As the IMF’s window to the Asia and Pacific region, the importance of which continues to grow in the global economy, the Regional Office for Asia and the Pacific (OAP) monitors economic and financial developments to help bring a more regionally focused perspective to IMF surveillance. It seeks to enhance the understanding of the IMF and its policies in the region and to keep the IMF informed regarding regional perspectives on key issues. In this capacity, OAP has increased bilateral and regional surveillance with an expanding role in Mongolia, active support and participation on work involving Japan, and increased regional surveillance with forums in Asia, including ASEAN+3 (the Association of Southeast Asian Nations plus China, Japan, and Korea) and Asia-Pacific Economic Cooperation. OAP also contributes to capacity development in the region through the Japan-IMF Scholarship Program for Asia, the Japan-IMF Macroeconomic Seminar for Asia, and other macroeconomic seminars. Furthermore, OAP conducts outreach activities both within Japan and in the region and engages in dialogue with Asian policymakers by organizing conferences and events on current policy issues central to the IMF’s work (see Box 5.4).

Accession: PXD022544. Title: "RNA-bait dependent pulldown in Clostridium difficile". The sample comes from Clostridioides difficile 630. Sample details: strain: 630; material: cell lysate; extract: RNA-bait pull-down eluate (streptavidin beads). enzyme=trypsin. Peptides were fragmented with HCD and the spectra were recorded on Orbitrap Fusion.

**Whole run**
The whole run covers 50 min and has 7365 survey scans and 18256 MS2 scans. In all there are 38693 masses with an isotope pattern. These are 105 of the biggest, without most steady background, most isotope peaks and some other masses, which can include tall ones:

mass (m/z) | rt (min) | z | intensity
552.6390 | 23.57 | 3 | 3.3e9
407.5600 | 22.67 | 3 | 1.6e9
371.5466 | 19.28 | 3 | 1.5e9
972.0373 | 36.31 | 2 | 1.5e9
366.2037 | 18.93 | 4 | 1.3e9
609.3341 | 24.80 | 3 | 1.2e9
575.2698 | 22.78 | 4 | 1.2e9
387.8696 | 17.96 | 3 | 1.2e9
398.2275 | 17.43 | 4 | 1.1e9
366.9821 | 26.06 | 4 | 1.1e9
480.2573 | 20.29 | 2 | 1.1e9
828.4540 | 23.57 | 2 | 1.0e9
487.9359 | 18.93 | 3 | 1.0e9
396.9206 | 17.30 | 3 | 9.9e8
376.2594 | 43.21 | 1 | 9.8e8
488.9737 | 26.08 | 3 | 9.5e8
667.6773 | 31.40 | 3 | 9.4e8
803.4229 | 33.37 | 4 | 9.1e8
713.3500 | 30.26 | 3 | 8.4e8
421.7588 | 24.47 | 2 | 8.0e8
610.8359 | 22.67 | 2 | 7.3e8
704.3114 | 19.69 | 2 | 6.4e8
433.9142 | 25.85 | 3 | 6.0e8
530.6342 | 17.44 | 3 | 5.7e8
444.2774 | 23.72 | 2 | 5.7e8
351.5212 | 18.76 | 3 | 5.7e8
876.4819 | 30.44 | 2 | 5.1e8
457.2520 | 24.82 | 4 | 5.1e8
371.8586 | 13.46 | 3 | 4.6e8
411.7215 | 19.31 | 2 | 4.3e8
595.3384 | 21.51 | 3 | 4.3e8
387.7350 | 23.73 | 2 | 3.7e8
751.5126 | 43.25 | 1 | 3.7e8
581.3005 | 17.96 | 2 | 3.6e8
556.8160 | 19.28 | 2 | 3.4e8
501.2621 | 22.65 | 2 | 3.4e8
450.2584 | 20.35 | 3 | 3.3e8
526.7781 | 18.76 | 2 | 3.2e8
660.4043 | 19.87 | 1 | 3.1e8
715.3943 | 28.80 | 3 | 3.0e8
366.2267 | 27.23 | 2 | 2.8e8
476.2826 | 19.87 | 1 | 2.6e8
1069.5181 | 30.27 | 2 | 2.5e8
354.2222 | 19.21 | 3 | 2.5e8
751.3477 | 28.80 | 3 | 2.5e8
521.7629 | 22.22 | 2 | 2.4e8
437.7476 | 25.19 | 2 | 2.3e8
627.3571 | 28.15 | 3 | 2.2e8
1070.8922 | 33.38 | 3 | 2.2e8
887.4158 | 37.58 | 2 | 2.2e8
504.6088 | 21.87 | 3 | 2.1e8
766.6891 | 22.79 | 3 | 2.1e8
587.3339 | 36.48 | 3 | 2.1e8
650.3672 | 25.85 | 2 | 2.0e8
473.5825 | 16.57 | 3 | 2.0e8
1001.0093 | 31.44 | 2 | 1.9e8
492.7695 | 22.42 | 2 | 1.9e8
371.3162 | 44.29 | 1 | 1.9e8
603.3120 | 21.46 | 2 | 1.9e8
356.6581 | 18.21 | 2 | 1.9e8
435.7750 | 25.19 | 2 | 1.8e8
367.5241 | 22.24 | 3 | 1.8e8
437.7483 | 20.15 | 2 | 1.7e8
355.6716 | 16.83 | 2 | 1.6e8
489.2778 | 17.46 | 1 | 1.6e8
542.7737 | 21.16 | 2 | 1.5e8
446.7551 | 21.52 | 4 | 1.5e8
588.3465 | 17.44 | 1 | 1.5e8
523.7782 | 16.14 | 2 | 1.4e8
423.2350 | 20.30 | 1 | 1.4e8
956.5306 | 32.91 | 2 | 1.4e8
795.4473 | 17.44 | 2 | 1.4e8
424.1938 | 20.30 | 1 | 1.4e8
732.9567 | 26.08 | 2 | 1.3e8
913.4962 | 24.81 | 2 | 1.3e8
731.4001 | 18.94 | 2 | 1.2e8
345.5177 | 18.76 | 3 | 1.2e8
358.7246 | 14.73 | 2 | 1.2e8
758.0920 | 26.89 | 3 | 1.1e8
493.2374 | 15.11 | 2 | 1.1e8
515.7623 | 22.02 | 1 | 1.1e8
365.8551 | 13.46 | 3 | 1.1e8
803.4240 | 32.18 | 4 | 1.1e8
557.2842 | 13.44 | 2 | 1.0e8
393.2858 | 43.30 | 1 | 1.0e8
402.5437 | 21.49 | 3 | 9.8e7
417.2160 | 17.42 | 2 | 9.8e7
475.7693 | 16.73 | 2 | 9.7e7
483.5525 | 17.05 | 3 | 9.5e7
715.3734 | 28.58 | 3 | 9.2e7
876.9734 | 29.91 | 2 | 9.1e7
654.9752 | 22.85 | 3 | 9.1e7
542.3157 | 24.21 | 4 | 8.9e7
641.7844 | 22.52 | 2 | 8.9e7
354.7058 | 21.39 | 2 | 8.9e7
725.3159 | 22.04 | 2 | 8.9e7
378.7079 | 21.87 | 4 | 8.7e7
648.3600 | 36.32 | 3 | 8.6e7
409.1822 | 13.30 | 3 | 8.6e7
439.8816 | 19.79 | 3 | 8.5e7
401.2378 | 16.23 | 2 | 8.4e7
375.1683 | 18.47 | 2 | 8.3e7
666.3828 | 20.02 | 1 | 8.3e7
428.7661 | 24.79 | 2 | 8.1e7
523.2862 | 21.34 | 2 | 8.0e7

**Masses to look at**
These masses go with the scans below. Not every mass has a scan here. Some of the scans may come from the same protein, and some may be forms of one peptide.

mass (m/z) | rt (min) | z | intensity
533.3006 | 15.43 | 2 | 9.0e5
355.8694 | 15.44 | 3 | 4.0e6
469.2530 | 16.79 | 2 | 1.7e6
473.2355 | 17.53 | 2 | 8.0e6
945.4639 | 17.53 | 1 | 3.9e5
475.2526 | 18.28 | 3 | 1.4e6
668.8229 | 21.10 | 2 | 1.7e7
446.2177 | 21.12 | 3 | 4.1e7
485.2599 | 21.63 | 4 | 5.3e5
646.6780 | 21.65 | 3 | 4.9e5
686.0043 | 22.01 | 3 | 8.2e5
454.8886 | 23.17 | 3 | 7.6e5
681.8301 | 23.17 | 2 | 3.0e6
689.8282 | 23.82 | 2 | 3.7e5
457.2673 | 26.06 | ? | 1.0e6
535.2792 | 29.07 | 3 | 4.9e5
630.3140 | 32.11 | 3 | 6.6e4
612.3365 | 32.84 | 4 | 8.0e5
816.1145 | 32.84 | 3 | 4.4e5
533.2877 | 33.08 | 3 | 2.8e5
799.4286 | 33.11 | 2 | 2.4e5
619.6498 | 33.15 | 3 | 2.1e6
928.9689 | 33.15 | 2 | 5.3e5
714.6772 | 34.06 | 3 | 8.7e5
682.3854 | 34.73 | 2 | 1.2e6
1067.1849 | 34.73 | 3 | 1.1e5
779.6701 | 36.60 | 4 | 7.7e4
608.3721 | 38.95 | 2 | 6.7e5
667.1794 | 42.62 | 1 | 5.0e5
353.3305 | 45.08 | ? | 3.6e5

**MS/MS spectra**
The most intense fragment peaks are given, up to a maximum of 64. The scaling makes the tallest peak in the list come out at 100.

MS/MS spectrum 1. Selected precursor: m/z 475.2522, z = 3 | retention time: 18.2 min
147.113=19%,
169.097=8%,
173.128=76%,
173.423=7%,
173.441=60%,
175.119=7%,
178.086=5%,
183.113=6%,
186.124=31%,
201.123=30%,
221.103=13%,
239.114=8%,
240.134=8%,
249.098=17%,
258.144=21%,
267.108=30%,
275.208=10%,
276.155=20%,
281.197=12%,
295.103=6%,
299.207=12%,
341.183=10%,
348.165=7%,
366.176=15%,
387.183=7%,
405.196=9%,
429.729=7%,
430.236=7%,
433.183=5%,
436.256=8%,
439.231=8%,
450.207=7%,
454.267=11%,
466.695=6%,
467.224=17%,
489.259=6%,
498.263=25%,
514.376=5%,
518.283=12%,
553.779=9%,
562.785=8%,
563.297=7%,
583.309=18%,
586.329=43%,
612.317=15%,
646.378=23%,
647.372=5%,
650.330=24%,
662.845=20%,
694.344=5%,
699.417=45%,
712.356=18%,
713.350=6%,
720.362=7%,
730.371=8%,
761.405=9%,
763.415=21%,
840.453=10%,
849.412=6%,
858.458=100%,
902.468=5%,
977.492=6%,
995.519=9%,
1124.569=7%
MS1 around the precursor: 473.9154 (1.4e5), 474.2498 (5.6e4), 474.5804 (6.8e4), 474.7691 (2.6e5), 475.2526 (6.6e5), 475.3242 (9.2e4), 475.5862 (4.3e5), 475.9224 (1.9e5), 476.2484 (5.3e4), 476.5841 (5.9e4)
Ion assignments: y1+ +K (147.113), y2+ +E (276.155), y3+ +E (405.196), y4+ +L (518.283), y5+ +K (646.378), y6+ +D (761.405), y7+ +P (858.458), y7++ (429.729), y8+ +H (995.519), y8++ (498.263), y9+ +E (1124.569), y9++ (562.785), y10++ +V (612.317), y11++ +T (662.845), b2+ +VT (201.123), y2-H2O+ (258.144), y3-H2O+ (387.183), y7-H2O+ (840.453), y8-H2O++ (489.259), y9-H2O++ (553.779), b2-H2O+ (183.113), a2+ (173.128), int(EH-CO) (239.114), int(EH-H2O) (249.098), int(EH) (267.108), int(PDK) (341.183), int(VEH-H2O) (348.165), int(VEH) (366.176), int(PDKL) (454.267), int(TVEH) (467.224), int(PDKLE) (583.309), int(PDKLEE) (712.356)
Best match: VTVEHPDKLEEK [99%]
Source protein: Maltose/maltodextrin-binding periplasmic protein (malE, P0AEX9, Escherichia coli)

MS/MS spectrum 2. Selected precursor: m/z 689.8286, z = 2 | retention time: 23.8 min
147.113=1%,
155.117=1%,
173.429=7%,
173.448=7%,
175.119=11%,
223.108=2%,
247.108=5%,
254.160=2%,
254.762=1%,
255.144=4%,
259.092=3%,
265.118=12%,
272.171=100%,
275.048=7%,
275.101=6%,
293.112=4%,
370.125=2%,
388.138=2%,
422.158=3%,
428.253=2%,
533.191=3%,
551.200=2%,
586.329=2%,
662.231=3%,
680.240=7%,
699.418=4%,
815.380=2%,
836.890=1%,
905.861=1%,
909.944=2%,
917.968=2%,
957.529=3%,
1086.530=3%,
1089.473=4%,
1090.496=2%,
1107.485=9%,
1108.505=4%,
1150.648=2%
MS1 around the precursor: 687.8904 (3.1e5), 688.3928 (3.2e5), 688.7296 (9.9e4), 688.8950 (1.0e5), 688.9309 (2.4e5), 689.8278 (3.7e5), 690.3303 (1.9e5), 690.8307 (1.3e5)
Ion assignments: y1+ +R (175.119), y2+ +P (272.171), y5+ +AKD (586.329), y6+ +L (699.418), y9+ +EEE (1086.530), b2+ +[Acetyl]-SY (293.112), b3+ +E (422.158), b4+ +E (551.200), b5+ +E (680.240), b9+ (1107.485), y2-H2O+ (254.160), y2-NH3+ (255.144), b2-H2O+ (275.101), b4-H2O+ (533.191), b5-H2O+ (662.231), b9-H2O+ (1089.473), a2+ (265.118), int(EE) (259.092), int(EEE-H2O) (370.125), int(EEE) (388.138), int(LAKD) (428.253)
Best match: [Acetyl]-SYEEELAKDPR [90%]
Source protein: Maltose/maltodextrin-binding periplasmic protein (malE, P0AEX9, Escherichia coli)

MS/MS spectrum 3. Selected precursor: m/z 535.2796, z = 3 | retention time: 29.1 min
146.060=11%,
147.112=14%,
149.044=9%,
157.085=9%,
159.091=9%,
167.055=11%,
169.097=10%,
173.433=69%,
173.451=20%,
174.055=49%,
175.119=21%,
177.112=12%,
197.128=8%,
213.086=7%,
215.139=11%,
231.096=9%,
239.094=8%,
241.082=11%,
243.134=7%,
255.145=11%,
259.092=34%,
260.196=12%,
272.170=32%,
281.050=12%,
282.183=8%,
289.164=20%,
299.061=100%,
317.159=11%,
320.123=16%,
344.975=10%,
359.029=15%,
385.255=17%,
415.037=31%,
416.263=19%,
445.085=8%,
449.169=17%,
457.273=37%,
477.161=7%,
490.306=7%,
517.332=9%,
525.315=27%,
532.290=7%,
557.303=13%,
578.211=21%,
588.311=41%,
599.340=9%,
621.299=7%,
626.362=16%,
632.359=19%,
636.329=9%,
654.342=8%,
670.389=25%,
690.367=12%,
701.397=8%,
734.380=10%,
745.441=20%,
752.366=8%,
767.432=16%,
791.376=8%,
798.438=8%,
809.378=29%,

Regional Office in Paris and Brussels

The IMF Europe Office, located in Paris and Brussels, serves as liaison to European Union institutions and member states, as well as international organizations and civil society in Europe. The office engages with institutions such as the European Commission, the European Central Bank, the European Stability Mechanism, the European Parliament, the Economic and Financial Committee, and the Eurogroup Working Group, on euro area and EU policies as well as EU-IMF country programs. It also represents the IMF at the Organisation for Economic Co-operation and Development. More broadly, it fosters the dialogue on global economic issues with EU institutions, international organizations, and governments and civil society in Europe and meets frequently with representatives from industry associations, unions, academia, and the financial sector. It also supports the IMF’s operations in Europe, including in economic surveillance, IMF-supported programs, and technical assistance, and helps to coordinate communication and outreach activities across the region.